Dr Alison Bowling - Colloquium 13/04/2012
|Topic:||Ageing and oculomotor inhibition: Is control of saccadic eye movements related to cognition in older adults?|
|Presenter:||Dr Alison Bowling , Discipline of Psychology, School of Health and Human Sciences, Southern Cross University|
Friday, 13 April, 2012
|Locations:||Lecture Hall D350 (Coffs Harbour campus)|
Video-linked to Lecture Hall P158 (Lismore campus) and to A223 (Tweed Heads Gold Coast Riverside campus)
|About the colloquium:|
Saccadic eye movements are usually reflexive, and it requires effort to inhibit an eye movement to a object that captures attention in the periphery of vision. In this talk, I describe two oculomotor paradigms that measure inhibition of eye movements: the antisaccade and the oculomotor capture tasks.
The two tasks vary in the extent to which inhibition of an eye movement is intentional. Performance by older adults on the tasks correlated when inhibition was intentional, with a subset of adults older than 70 years performing relatively poorly on both tasks. These data indicate that some older adults have difficulty inhibiting reflexive saccades, possibly indicative of a change in some aspects of cognition..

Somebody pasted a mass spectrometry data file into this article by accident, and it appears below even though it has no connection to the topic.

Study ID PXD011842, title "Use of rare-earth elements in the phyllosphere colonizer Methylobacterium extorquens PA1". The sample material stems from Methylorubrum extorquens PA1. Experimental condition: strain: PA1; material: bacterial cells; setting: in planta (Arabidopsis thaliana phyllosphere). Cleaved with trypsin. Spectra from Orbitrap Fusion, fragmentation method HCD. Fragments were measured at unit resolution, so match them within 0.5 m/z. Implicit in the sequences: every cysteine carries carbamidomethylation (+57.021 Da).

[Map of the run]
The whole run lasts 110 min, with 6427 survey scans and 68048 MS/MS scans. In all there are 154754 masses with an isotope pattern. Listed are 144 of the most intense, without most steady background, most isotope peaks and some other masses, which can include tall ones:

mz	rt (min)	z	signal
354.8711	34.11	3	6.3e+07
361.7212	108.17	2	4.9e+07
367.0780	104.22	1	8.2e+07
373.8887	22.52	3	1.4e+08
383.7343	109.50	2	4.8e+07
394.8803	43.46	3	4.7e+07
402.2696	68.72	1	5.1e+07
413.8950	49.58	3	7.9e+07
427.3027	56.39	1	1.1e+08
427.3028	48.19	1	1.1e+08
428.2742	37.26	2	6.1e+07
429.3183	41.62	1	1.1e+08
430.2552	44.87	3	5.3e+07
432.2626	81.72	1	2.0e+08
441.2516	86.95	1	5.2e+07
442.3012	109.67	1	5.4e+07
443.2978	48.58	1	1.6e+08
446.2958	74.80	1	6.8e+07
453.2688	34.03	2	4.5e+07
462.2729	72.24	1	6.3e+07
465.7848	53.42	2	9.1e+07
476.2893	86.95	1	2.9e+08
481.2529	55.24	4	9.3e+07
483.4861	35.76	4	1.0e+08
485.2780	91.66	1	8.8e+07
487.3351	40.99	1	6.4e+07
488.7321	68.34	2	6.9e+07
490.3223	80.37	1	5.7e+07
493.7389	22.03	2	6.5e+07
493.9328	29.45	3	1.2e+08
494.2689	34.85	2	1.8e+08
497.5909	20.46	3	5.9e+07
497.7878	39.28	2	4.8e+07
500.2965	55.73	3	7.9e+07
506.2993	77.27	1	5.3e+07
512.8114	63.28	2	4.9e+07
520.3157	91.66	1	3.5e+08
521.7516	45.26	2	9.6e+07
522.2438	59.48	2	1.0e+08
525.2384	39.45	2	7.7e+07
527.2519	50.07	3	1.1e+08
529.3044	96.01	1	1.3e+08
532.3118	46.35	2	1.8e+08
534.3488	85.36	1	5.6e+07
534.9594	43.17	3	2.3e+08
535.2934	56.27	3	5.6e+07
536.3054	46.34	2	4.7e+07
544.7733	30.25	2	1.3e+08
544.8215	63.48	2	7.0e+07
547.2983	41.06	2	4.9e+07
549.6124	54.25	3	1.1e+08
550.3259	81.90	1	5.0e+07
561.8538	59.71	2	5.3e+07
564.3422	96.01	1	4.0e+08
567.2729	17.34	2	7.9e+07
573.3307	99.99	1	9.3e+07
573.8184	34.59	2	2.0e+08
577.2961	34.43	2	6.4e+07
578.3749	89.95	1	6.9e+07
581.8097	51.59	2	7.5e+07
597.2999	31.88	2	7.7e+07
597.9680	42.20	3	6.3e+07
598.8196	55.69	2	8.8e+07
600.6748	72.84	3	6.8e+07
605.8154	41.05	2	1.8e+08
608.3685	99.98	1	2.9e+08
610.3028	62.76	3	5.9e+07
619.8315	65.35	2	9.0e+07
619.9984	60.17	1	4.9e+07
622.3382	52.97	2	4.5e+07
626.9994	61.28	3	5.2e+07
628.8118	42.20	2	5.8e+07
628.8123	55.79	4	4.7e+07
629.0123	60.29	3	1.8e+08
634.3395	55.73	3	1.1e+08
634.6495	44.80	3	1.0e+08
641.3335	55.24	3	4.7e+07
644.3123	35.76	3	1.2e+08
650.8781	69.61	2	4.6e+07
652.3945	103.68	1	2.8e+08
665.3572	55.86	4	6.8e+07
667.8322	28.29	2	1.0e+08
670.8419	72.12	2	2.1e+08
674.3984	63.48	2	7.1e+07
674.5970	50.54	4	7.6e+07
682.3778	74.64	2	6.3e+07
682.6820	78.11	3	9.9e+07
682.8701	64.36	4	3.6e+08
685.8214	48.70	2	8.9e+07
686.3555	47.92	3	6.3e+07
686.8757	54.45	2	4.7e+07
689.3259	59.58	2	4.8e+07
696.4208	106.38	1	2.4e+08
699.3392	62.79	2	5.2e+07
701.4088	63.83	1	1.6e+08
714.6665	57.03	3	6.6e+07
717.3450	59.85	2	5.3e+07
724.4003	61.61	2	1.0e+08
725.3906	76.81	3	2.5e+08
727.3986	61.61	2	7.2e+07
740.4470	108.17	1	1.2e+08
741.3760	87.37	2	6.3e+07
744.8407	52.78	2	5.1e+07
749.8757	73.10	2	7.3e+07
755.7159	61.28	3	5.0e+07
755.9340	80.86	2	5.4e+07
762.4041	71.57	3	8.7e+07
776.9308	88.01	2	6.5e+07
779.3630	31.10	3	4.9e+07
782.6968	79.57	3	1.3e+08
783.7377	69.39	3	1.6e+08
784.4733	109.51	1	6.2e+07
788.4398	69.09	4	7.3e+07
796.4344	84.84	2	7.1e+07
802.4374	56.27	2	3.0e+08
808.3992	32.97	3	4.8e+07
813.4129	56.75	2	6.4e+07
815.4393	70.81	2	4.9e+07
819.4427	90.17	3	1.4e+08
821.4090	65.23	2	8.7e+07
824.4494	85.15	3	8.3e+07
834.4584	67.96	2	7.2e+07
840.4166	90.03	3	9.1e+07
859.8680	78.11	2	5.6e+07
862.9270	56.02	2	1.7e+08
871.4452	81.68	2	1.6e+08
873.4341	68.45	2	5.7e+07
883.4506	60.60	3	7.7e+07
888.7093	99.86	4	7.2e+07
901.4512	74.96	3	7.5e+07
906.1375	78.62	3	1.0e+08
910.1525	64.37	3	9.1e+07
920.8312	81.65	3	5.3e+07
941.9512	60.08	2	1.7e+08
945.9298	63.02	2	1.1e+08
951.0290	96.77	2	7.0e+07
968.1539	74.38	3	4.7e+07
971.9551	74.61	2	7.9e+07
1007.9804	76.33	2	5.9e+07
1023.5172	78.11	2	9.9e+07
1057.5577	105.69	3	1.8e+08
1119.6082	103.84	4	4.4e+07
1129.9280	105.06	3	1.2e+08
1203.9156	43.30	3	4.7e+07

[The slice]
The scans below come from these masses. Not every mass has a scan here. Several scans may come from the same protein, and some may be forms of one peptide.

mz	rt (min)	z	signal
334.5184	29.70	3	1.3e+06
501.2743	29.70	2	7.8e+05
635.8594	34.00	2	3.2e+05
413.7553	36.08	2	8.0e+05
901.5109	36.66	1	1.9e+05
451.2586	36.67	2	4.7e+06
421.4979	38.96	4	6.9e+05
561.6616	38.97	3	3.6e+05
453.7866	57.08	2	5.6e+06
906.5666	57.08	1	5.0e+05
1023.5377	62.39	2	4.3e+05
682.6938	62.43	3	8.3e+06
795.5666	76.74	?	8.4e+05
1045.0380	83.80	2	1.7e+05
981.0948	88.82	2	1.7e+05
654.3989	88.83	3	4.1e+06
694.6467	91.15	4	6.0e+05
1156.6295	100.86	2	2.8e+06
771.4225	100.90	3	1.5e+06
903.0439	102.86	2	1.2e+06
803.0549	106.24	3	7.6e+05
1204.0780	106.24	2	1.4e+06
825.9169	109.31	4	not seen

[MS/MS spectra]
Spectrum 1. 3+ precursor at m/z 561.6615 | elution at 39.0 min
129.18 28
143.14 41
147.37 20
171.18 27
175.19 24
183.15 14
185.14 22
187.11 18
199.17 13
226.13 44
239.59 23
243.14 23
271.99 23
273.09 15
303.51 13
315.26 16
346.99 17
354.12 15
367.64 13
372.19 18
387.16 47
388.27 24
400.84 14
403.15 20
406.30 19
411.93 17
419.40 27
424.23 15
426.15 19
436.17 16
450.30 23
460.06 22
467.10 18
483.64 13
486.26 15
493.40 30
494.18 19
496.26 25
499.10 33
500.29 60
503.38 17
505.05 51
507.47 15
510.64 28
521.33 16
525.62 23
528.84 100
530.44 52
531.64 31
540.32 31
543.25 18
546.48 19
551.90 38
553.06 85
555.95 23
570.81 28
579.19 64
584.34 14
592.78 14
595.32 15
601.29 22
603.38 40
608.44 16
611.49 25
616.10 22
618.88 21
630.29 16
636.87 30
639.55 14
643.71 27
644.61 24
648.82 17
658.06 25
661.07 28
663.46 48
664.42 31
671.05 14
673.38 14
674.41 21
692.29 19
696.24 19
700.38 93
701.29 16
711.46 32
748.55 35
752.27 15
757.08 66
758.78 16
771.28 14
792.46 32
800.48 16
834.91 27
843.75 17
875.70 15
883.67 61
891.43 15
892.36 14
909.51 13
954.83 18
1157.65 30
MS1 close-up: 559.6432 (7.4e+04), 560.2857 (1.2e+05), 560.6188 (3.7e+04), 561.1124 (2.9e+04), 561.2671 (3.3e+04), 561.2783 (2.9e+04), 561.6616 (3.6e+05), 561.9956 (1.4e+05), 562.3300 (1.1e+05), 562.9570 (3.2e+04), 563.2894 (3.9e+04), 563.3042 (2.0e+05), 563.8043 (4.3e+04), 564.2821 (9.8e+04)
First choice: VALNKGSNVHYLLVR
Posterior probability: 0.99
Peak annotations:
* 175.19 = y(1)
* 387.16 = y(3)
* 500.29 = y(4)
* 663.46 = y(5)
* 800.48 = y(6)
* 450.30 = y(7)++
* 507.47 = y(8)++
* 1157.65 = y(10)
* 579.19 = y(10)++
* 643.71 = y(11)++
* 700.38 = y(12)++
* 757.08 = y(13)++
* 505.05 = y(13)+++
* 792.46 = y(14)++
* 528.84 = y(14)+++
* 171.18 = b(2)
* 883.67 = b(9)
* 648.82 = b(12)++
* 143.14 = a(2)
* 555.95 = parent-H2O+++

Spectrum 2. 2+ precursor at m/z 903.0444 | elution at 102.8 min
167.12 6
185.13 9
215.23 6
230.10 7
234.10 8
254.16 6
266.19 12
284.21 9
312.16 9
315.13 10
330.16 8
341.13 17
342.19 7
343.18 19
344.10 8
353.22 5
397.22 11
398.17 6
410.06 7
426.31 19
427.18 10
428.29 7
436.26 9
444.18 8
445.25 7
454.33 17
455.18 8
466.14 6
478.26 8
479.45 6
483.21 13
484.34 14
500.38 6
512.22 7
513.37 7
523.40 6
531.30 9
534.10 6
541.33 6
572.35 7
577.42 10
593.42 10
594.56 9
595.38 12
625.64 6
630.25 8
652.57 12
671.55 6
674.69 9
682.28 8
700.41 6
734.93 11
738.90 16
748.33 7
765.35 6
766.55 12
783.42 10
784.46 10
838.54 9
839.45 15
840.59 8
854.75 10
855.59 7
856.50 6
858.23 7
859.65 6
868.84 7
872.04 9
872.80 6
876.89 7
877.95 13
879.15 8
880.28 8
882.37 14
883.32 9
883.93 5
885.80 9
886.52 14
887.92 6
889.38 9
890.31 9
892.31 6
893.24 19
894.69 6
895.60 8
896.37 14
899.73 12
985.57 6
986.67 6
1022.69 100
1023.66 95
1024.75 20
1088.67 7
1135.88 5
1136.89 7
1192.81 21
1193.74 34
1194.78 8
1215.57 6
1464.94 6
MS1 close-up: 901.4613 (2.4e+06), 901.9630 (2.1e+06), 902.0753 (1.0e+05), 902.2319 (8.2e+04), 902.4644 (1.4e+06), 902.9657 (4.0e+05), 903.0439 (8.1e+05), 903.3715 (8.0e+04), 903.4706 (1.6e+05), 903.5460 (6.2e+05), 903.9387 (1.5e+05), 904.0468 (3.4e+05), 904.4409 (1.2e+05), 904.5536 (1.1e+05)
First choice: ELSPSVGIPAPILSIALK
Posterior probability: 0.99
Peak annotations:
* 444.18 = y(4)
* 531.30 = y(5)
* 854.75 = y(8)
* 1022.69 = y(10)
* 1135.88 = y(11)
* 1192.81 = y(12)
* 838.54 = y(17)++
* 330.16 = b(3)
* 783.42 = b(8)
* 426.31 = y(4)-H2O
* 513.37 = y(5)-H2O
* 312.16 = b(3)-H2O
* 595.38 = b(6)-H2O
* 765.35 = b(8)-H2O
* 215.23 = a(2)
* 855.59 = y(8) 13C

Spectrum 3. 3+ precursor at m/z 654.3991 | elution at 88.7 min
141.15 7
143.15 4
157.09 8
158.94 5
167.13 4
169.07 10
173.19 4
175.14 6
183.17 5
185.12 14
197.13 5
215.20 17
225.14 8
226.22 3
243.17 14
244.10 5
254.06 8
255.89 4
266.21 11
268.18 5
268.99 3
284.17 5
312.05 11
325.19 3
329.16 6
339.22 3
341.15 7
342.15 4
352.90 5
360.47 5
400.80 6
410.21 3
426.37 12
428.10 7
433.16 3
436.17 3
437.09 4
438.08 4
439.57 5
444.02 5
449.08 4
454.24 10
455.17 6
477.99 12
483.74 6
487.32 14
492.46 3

|About the speaker:|
Alison developed an interest in research into eye movements when she collaborated in a study of smooth pursuit eye movements in schizophrenia at the University of Tasmania.
Since her employment at Southern Cross University, her research has extended to factors affecting the control of saccadic eye movements, including pharmacological (nicotine and caffeine) and ageing. She has recently published two articles in these areas, with the most recent describing the relationship between neuropsychological tests and eye movement control in older adults.
Updated: 13 March 2013